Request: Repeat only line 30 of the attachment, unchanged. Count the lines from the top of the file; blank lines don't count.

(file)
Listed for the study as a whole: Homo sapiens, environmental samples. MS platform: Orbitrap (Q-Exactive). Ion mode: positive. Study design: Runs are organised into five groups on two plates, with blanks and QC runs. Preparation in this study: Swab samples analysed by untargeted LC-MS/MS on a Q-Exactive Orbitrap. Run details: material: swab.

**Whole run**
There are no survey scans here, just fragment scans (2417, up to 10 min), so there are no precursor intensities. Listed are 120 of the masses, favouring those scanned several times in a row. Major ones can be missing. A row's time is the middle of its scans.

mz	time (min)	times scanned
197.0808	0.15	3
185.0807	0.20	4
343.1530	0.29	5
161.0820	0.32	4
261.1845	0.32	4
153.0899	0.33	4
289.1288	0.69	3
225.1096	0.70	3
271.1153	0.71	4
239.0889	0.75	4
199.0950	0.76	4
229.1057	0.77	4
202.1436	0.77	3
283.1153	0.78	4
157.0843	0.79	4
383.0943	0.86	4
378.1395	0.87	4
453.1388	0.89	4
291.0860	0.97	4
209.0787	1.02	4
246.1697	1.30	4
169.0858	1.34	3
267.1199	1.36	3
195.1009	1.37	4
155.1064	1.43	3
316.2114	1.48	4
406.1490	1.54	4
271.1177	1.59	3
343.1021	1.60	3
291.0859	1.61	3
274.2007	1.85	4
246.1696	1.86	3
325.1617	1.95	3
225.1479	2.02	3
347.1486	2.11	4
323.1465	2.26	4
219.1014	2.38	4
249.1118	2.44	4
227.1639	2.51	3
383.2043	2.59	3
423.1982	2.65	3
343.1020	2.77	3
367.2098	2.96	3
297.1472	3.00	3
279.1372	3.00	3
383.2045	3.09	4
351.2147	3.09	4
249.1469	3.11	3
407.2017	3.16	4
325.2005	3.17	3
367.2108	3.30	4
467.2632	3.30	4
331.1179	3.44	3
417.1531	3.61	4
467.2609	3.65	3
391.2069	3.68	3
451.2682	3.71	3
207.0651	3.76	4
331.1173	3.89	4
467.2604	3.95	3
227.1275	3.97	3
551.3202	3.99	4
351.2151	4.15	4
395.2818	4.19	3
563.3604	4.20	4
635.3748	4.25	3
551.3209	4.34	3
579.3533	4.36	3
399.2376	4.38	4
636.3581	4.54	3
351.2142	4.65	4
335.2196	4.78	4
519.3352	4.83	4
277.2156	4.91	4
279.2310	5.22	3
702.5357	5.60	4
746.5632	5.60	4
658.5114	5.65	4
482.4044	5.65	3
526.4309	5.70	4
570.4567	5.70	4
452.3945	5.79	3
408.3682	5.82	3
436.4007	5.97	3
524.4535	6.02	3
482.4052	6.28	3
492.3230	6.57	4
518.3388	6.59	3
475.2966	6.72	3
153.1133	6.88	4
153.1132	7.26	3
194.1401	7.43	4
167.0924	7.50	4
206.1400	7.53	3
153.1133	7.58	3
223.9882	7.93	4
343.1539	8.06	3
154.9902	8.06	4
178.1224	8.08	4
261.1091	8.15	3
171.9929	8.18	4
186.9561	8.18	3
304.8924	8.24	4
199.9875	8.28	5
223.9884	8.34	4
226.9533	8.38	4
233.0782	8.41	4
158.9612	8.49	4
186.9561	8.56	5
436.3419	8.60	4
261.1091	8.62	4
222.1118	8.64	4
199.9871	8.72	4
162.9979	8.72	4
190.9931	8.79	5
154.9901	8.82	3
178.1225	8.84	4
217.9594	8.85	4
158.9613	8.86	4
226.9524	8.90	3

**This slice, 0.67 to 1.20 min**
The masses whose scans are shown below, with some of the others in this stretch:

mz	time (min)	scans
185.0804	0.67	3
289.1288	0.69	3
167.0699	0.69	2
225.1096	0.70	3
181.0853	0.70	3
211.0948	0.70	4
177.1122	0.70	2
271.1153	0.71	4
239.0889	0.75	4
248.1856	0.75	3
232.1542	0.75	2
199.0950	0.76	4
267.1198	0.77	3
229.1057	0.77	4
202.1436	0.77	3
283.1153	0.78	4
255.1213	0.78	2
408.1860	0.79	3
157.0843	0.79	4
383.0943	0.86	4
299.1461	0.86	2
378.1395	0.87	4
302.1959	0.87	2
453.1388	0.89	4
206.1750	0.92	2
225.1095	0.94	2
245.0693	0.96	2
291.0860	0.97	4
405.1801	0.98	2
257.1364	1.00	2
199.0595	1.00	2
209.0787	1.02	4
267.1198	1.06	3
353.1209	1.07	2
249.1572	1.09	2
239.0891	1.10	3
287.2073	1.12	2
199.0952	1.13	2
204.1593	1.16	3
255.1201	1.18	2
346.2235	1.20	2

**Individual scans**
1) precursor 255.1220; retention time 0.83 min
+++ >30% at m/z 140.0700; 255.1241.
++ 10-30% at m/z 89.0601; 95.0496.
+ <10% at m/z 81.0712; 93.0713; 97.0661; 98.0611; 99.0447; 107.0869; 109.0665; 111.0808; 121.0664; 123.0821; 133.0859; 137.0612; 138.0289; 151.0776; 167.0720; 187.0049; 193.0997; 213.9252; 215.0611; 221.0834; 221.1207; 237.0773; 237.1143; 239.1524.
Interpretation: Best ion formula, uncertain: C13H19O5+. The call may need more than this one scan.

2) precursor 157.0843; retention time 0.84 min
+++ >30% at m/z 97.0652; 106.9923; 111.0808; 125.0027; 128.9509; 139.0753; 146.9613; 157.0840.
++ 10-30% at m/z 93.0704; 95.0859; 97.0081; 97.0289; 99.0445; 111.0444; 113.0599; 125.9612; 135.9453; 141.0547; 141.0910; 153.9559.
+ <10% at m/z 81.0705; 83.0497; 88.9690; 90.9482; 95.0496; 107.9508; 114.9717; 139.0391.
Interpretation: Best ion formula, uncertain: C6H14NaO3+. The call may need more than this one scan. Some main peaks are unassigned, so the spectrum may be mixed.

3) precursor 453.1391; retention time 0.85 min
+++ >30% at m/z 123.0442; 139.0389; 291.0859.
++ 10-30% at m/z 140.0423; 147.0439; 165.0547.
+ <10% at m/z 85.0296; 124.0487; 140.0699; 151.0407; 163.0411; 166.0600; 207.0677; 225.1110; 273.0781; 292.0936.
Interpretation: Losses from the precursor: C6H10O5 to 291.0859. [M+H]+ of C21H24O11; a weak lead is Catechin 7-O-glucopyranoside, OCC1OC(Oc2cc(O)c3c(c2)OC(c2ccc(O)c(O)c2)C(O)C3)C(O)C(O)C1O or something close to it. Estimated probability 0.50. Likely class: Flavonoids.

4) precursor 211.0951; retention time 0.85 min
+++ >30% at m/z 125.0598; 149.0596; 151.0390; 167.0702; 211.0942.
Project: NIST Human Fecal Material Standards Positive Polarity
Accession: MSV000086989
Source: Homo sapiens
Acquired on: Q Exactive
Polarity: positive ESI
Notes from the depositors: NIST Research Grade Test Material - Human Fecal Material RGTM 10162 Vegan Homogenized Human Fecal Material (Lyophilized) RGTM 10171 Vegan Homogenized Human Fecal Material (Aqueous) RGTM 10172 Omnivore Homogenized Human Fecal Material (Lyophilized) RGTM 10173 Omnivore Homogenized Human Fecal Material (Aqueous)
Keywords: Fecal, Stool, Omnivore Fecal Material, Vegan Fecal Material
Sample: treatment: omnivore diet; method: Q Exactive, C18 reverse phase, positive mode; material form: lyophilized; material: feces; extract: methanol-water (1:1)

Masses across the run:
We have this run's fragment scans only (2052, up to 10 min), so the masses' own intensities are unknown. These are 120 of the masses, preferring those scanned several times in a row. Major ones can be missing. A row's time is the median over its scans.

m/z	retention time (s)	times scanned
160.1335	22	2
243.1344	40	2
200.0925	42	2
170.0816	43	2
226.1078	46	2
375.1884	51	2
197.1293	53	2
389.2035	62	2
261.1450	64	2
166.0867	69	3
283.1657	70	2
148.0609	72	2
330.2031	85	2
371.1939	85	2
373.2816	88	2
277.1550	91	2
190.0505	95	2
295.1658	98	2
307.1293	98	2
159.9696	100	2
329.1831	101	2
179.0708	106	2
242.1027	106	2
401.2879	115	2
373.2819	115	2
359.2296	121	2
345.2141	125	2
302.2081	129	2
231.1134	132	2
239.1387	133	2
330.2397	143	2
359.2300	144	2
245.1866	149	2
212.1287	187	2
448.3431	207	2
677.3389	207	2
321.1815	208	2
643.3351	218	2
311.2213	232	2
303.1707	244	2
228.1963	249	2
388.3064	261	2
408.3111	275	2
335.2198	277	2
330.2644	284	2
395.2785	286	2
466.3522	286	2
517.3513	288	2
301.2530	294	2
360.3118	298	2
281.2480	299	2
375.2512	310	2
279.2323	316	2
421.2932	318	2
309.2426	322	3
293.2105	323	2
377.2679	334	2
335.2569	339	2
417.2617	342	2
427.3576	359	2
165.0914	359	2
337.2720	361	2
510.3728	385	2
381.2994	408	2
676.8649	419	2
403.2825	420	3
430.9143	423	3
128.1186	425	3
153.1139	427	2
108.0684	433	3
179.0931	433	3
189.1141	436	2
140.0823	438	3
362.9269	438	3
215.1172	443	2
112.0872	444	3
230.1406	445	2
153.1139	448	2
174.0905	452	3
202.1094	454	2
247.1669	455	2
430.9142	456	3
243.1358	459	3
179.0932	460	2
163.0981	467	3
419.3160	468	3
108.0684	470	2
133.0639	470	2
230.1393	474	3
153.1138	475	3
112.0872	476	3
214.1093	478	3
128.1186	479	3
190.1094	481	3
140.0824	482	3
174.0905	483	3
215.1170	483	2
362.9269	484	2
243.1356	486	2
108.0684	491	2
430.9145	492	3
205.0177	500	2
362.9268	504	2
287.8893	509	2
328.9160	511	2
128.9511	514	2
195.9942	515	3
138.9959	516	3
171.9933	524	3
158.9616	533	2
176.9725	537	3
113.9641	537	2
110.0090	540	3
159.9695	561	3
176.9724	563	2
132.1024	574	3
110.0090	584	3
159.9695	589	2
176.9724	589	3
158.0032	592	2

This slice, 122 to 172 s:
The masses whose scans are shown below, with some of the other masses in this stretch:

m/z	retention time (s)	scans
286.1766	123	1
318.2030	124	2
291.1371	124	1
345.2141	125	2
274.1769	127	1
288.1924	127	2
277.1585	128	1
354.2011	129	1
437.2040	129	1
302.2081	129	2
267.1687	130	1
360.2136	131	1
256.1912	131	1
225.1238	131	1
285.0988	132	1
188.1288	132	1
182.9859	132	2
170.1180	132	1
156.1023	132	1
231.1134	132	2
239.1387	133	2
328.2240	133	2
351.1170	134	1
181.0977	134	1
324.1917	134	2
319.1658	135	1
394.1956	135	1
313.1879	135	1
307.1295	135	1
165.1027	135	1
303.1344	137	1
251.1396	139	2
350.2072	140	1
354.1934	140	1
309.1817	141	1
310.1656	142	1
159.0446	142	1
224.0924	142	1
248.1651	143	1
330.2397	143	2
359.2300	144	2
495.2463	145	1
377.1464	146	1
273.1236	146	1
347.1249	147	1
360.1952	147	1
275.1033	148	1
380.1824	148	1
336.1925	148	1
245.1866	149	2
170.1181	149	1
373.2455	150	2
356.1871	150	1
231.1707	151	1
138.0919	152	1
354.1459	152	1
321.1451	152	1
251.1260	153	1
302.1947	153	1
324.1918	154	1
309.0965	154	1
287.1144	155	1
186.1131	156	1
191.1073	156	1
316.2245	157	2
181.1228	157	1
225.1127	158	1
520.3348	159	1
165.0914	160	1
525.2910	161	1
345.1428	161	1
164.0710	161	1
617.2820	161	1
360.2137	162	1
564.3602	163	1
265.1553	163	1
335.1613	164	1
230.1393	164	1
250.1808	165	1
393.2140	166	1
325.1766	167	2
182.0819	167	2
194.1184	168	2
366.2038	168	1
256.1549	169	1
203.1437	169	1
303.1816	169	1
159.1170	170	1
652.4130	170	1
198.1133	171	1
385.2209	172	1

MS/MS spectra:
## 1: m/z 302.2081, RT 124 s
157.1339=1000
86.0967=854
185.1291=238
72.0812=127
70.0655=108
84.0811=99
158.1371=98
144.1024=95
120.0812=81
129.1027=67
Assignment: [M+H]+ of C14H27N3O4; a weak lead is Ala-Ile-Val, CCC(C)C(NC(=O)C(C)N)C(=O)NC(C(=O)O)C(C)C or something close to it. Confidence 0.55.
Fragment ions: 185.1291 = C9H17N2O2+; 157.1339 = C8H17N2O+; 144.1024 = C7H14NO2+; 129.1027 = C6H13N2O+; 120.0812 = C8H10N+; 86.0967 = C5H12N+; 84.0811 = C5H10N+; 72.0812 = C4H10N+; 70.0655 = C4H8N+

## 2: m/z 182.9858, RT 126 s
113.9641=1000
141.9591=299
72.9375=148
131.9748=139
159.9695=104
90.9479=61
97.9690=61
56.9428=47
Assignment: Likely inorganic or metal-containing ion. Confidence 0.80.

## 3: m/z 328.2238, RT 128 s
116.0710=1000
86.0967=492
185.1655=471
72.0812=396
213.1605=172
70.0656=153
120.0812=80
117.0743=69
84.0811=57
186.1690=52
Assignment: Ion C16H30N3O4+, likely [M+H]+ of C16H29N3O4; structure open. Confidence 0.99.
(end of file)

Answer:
316.2114	1.48	4